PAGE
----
Aug 242011
Authors: Jesse Benn

As Moammar Gadhafi’s 42-year-rule of Libya comes to an end, the U.S., under the leadership of Barack Obama, has provided the first example of what military intervention should look like in the 21st century.

Without putting the lives of U.S. service members at risk, a massacre in Benghazi was stopped, a tide was turned and an unorganized group of ragtag rebels was able to come together to set their country free.

After a decade spent bogged down in Afghanistan, and almost as many years fighting an insurgency in Iraq, Obama found little support from a war- weary citizenry to engage U.S. forces in Libya.

Despite this, the president stepped up to the plate and did the right thing – committing U.S. military support.

At the time, I had the opportunity to cover these events as a reporter for our very own Collegian. In doing so I met several students with family all across Libya, from Benghazi to Tripoli. Speaking to them made it clear to me that we were doing the right thing – thousands would have been massacred if we hadn’t intervened, they told me.

At the same time they were all adamant that the U.S. should only play a supportive role, with no troops on the ground. When I pressed them on this, I was told that even if it meant more Libyan casualties and a slower overthrow of Gadhafi, it was important that Libyans were in control of their own destiny.

And so Obama committed some military support, through NATO, with the support of the Arab League, and the bombs and cruise missiles flew, saving an unknowable, but substantial number of innocent Libyans.

Then the U.S. backed off. We “led from behind” as the administration put it, infuriating the right, who seem to prefer the go-it alone, cowboy-like antics of Dubya.

Now here we are, a few months later, watching images on the news of Libyan rebels celebrating as they take their country back. (Like really take it back, not like the tea party’s hyperbolic use of the phrase.)

What will come next in Libya is impossible to know. One thing that is for sure, though, is that with no history of democracy and 42 years squandered under a repressive dictatorship, they face a long, tough road ahead.

The good news for Americans is that our engagement in Libya, our strategy of leading from behind, of leveling the playing field instead of taking it over, has not left the U.S. bound to the “you break it you buy it” policy.

Unlike Iraq and Afghanistan, where the U.S. remains entangled in the messy business of nation building, Libyans owned their revolution, and now Libyans will own their rebuilding. This doesn’t mean the U.S. shouldn’t provide support to this newly reborn nation; we should, but it does mean we won’t be held accountable for its success.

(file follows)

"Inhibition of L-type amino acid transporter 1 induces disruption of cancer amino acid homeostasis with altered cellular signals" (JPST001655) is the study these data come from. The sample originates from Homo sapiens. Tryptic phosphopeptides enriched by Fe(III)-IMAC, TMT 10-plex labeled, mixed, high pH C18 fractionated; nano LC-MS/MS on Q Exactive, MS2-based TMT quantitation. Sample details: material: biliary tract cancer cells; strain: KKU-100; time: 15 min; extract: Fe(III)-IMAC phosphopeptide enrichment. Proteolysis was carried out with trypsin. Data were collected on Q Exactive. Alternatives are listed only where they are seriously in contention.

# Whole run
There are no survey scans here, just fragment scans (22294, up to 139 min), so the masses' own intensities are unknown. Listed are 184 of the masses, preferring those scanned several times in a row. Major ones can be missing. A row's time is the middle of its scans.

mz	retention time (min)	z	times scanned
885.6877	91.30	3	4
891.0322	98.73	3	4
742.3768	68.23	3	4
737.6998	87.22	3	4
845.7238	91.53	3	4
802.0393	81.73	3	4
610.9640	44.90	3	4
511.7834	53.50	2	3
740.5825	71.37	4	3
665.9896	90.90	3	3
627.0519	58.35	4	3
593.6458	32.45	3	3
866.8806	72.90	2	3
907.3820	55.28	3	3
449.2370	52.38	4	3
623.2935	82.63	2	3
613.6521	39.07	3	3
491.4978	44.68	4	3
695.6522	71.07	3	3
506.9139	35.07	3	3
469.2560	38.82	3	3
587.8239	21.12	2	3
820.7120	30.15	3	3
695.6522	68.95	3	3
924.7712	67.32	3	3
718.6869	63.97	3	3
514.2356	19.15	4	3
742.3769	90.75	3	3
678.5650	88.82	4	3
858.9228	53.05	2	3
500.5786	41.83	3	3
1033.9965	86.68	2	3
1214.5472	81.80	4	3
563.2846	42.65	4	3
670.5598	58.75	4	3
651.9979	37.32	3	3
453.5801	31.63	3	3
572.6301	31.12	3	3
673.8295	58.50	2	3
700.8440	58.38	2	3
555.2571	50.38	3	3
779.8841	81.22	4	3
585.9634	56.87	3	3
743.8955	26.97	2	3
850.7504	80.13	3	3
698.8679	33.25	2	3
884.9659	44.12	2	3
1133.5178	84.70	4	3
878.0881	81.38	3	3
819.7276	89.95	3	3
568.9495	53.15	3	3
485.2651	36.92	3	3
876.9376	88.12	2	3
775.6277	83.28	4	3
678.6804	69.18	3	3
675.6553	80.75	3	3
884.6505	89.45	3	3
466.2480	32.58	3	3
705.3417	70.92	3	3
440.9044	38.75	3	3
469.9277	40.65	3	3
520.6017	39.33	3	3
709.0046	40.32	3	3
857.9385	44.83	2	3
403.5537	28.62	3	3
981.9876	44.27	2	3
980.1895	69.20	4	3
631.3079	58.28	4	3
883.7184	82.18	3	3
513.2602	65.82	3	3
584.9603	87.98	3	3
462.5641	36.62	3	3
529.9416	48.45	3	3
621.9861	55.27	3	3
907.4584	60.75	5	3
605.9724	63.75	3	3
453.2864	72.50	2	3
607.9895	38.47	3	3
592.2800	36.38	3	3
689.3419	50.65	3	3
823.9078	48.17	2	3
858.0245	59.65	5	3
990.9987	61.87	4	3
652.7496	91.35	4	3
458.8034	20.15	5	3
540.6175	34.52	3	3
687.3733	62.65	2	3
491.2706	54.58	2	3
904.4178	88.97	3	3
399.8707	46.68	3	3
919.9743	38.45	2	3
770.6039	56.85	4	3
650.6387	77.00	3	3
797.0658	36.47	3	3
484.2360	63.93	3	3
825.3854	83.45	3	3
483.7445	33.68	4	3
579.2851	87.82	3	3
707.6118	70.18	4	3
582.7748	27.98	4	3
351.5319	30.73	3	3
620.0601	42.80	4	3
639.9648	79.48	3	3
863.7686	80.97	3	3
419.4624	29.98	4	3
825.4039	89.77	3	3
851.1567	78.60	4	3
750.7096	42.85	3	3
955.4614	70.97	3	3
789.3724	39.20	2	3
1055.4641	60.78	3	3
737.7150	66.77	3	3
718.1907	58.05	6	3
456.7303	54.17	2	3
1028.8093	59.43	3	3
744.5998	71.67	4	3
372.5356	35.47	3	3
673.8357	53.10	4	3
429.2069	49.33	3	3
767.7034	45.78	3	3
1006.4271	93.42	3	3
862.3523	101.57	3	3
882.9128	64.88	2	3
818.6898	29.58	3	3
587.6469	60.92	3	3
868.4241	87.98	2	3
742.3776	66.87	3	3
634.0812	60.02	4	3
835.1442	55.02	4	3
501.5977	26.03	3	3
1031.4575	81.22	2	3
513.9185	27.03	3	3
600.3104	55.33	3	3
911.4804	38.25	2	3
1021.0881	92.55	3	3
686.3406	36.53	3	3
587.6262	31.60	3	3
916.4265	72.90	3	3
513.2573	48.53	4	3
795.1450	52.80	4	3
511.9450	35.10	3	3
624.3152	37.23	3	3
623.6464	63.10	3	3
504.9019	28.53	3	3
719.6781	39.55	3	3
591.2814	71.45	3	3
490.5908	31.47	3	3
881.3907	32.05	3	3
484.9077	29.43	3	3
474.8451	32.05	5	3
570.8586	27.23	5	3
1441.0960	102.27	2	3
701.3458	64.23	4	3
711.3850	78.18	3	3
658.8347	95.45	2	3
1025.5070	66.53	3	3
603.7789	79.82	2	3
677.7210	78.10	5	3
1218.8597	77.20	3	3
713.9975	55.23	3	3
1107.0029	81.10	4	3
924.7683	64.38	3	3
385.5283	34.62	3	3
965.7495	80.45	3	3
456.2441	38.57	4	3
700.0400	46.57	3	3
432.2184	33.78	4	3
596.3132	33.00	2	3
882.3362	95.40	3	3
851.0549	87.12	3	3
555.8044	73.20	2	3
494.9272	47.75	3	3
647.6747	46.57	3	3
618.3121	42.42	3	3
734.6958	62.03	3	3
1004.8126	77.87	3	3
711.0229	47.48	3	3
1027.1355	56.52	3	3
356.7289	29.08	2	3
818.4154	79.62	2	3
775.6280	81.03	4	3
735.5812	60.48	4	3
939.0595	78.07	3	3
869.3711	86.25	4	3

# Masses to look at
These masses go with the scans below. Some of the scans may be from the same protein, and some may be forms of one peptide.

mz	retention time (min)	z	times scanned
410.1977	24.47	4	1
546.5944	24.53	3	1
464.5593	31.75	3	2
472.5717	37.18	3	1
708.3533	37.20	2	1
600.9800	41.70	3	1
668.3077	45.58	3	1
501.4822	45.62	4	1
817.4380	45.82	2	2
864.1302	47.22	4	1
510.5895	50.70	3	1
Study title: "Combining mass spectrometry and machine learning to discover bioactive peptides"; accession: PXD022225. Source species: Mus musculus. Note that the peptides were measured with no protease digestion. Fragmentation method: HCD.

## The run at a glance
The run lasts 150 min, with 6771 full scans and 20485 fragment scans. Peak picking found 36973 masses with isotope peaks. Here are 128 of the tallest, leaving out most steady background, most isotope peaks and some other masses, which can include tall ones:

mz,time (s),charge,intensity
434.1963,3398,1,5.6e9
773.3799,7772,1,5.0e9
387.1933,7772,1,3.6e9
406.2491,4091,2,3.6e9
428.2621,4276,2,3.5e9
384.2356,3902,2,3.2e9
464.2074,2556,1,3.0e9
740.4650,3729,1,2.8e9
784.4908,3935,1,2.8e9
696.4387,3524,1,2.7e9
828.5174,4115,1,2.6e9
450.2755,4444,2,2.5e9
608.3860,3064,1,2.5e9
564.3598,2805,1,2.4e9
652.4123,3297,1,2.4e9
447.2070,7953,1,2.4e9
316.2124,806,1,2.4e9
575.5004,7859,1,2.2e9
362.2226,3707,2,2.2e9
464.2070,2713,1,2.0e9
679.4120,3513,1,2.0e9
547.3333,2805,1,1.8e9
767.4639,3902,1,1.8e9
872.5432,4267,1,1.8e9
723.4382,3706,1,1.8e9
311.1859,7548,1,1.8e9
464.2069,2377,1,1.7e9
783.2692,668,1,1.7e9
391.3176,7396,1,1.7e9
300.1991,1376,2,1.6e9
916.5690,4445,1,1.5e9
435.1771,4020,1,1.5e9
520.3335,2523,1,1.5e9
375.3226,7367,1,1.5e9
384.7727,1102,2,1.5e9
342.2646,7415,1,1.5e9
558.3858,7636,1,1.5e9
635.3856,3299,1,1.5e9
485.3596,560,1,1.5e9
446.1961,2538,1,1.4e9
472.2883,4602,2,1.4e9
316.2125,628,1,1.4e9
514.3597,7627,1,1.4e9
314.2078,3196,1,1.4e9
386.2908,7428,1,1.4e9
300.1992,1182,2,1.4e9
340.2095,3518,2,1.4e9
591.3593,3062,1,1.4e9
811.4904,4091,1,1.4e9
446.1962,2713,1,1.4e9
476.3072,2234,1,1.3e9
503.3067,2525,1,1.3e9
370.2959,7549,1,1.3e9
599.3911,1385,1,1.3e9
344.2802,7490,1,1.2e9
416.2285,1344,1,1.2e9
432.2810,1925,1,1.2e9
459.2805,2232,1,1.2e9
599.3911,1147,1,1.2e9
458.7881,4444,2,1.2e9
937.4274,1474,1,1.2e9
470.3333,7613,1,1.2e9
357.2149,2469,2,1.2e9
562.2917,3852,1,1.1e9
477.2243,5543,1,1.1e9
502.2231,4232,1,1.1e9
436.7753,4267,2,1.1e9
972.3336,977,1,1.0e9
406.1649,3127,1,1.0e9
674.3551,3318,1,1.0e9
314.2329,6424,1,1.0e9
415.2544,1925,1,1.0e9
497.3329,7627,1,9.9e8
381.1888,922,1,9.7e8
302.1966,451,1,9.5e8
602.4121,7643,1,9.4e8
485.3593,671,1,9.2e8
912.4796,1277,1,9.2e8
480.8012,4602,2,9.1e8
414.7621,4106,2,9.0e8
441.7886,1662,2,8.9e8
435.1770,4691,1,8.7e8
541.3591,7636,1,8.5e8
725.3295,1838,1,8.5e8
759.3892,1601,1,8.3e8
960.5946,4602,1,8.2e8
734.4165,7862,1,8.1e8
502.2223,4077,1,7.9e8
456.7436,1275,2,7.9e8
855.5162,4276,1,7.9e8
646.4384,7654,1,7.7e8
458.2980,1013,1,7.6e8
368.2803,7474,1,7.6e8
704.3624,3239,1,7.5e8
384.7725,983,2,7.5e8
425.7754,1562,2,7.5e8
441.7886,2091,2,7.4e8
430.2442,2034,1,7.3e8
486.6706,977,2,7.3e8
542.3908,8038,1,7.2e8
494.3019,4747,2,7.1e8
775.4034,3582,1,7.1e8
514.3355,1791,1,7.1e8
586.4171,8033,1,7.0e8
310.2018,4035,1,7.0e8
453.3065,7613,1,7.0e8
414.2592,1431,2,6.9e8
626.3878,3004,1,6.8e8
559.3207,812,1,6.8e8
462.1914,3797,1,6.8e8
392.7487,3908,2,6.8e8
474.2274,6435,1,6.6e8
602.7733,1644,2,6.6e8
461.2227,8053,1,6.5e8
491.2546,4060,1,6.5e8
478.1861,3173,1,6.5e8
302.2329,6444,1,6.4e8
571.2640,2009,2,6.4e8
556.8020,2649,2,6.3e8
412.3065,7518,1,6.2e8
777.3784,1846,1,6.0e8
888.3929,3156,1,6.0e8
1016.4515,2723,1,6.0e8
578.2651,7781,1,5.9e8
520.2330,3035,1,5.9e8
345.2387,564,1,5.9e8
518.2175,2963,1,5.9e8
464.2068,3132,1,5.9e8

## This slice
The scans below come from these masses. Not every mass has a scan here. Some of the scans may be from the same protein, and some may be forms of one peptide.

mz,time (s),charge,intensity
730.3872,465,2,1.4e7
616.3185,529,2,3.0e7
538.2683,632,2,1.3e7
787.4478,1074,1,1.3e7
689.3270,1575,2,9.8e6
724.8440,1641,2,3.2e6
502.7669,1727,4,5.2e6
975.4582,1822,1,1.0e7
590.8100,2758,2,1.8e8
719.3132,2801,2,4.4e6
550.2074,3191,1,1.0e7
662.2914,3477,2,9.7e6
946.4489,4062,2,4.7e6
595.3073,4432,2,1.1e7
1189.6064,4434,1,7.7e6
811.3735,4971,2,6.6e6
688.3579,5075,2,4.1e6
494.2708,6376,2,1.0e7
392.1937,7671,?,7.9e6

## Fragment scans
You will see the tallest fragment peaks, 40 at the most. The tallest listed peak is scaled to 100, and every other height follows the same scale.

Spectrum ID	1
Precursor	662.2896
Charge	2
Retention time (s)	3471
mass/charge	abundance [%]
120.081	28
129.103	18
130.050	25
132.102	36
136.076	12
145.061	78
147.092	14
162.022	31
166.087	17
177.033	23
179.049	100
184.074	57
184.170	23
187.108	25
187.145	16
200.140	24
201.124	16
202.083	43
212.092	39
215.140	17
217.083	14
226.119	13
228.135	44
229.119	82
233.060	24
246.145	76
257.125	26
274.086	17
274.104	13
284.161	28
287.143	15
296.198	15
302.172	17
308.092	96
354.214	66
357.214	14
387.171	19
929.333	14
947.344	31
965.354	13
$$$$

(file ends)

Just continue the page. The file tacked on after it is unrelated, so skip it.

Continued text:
What started as a mission with limited scope and commitment will now continue as such. And if we are honest with ourselves, doesn’t that feel a lot better than the weight of building a democratic Iraq? Or a stable Afghanistan?

At the start of Libya’s civil war, or perhaps what they’ll call their revolutionary war, Obama had a few key options.

He could have done nothing and allowed Gadhafi to stop the pro-democracy uprising in its tracks, slaughtering thousands along the way. He could have done more, committing troops and essentially fighting the revolution for the Libyans. And he could have done what he did, providing some military and logistical support, but taking a backseat to the role of both the Libyan rebels and NATO.

Now it’s unclear what the president’s critics would have done had it been up to them. (That’s the beauty of being in the opposition, because you can just say the other guy’s idea is wrong without the risk of presenting your own.) But as Gadhafi falls, and Obama’s strategy is validated, I can’t help but wonder (not really, just sarcastically wonder) when we will hear his critics give him the credit he’s due.

So Michele Bachman, Fox News (yeah, the whole thing), El Rushbo, Krauthammer et al., let’s hear it: Obama was right.

The administration’s strategy in Libya was spot- on and successful. And Obama won’t even need a “mission accomplished” banner to prove it.

This is how the U.S. military ought to be used in the 2000s – with a humanitarian intent, as a last resort, at the behest of the global community and in a joint effort through international coalitions like NATO and the U.N.

This wasn’t a concession of U.S. power; it was its most effective possible use. And as we look forward to the next millennium of conflict, we should take note of the example set by the Obama administration in Libya.

Jesse Benn is a senior political science major who always clips his fingernails on his left hand before his right. Letters and feedback can be sent to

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